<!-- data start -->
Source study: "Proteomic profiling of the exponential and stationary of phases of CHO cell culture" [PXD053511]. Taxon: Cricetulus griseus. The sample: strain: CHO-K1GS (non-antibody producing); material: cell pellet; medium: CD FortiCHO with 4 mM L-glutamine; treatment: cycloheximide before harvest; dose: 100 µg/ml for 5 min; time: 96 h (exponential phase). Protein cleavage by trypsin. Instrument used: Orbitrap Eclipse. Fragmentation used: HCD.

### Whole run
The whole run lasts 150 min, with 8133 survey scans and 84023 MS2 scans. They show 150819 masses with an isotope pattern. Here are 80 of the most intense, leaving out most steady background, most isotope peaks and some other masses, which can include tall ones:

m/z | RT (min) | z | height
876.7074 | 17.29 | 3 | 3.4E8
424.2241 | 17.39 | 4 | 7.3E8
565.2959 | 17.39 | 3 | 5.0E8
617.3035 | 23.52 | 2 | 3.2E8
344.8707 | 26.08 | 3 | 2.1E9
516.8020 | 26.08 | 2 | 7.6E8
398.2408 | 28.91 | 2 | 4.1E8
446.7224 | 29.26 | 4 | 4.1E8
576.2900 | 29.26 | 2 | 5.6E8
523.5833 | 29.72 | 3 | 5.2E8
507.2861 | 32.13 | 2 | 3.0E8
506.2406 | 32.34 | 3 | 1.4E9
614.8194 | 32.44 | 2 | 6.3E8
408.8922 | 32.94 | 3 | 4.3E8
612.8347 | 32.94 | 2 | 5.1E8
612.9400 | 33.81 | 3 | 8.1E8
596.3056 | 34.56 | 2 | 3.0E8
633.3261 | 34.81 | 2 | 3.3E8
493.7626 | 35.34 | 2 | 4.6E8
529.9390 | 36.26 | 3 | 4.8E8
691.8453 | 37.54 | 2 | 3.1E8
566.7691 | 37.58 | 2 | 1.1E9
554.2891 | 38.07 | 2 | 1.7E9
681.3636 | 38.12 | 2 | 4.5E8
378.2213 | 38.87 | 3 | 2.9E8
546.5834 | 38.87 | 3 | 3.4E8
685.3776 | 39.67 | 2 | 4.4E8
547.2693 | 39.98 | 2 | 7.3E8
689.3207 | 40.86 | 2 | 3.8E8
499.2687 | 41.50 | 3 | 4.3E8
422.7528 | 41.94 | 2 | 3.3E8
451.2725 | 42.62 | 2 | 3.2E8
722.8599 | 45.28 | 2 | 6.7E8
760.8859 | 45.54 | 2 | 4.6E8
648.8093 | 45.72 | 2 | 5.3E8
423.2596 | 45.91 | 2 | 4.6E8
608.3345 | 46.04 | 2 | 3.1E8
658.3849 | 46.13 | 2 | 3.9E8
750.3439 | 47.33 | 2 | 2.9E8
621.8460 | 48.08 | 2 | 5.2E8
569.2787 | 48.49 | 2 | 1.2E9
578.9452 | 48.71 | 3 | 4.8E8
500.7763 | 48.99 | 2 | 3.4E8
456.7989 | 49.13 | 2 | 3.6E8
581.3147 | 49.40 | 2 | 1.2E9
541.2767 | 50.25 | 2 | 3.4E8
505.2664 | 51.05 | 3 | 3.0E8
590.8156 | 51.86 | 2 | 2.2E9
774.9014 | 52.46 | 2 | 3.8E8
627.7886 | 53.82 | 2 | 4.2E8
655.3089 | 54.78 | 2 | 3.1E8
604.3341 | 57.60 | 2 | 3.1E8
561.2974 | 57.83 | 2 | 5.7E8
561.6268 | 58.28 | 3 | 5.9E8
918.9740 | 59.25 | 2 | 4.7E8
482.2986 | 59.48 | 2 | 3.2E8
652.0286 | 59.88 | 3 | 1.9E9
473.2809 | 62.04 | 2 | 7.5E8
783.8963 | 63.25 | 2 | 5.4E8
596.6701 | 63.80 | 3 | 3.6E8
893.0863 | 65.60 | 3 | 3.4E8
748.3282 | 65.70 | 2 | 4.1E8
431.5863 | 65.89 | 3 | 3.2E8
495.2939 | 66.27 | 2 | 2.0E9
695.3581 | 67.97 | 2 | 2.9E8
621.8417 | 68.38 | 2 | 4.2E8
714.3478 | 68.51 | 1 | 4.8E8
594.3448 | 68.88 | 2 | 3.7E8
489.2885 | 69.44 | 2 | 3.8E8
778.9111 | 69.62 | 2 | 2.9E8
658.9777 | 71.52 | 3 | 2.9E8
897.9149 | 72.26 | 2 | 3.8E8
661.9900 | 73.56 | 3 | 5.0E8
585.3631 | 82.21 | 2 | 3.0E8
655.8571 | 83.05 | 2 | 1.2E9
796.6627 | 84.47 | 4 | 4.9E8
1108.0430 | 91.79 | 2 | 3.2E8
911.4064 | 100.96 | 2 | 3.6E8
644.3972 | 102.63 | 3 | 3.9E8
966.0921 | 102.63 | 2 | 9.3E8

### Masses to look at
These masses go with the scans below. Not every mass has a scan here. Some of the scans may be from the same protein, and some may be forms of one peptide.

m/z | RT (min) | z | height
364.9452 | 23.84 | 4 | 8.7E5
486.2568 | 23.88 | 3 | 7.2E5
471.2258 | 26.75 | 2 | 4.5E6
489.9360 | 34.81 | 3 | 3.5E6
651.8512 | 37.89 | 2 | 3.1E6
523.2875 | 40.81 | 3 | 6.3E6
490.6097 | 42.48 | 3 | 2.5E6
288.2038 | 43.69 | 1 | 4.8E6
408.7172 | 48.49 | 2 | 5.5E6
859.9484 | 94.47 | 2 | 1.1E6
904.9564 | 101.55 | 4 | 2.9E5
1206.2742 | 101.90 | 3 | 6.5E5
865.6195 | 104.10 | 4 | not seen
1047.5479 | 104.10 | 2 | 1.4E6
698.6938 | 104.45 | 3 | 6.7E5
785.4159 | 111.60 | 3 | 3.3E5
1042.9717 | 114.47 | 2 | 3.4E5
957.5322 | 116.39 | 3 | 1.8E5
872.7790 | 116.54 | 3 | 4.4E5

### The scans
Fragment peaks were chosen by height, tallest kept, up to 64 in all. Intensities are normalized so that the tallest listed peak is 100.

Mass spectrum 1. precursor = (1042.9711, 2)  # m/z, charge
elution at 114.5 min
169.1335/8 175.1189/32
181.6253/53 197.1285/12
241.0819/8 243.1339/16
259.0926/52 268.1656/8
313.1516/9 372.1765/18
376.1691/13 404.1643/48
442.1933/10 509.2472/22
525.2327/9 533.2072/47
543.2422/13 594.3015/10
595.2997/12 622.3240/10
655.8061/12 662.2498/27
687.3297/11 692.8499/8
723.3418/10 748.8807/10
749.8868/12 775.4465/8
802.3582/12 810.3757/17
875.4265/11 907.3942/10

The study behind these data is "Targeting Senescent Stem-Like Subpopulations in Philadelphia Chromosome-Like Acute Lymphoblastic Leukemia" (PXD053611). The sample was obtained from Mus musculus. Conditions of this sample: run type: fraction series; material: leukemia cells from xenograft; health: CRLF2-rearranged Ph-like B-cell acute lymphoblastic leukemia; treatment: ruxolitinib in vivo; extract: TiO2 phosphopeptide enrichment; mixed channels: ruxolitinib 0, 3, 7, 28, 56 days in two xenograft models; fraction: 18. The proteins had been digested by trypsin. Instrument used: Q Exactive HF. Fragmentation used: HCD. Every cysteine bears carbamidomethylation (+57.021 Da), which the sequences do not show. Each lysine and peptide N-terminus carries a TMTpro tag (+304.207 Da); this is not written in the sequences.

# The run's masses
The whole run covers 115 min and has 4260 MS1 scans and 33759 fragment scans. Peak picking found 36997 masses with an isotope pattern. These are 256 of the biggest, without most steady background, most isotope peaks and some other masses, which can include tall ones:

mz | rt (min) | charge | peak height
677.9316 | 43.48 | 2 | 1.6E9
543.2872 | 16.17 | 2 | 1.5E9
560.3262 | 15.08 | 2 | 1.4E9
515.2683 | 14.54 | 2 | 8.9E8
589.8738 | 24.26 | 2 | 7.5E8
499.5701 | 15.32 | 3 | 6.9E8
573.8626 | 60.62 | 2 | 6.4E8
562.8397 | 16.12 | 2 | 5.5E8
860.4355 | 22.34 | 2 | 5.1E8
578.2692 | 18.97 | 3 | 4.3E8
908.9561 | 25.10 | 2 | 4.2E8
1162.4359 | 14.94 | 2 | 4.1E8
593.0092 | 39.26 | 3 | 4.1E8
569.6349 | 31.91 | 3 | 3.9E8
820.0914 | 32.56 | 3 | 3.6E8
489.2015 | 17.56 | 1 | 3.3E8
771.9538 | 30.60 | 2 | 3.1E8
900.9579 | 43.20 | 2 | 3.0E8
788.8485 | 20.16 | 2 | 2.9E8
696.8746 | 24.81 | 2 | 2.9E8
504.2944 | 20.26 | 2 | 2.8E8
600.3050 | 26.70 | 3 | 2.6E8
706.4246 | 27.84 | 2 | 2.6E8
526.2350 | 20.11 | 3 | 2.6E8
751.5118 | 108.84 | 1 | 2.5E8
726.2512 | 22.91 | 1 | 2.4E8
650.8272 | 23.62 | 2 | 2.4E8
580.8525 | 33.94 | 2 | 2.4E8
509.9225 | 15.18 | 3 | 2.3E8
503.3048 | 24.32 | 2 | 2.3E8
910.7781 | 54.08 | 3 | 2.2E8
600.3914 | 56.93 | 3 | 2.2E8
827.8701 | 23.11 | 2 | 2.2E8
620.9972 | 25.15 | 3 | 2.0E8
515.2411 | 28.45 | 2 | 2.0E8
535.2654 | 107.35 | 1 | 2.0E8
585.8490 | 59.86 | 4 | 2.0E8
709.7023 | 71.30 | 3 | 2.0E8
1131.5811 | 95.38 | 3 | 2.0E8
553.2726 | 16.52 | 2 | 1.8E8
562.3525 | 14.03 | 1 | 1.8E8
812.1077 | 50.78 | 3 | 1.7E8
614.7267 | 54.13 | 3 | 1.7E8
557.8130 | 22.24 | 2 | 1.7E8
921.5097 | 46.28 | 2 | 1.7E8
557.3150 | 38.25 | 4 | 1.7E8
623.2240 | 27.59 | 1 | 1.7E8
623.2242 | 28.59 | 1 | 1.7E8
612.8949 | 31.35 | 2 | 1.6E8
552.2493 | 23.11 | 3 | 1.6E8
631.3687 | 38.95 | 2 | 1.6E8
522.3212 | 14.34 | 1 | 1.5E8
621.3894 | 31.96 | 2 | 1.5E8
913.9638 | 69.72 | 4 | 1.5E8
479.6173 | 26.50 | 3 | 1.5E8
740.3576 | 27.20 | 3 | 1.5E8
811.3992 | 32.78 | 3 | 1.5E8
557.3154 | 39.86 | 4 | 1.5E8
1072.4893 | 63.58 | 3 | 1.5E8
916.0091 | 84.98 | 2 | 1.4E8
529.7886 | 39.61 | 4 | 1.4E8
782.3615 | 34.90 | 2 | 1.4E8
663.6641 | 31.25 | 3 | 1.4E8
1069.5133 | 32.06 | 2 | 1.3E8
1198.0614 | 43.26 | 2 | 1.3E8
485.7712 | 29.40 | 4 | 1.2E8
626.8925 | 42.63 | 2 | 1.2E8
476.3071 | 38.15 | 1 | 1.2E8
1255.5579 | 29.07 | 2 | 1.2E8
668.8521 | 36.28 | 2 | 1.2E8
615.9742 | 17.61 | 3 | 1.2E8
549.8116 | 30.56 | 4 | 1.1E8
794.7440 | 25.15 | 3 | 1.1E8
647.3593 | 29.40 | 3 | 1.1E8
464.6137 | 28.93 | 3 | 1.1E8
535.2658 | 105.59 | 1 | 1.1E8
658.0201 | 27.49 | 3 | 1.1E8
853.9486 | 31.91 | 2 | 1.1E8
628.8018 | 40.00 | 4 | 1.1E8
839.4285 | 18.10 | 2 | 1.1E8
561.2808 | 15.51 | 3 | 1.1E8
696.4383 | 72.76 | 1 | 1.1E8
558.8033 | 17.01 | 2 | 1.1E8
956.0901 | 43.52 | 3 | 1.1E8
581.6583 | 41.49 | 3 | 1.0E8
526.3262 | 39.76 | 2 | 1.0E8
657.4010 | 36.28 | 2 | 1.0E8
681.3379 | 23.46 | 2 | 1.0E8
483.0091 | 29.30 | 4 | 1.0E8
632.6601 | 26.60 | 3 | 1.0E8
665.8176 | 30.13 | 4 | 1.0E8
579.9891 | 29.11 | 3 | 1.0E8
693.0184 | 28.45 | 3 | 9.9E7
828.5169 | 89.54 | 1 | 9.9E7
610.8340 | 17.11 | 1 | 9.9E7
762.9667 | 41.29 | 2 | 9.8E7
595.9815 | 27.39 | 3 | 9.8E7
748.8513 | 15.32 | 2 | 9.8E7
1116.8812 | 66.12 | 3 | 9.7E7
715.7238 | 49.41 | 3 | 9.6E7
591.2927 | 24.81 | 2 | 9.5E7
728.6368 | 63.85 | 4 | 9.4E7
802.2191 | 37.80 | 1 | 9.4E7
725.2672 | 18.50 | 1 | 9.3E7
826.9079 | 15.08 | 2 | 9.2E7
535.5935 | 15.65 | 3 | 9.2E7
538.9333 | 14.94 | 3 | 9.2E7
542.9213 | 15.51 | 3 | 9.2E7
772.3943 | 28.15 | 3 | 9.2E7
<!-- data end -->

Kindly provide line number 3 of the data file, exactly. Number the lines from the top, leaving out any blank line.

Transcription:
The whole run lasts 150 min, with 8133 survey scans and 84023 MS2 scans. They show 150819 masses with an isotope pattern. Here are 80 of the most intense, leaving out most steady background, most isotope peaks and some other masses, which can include tall ones: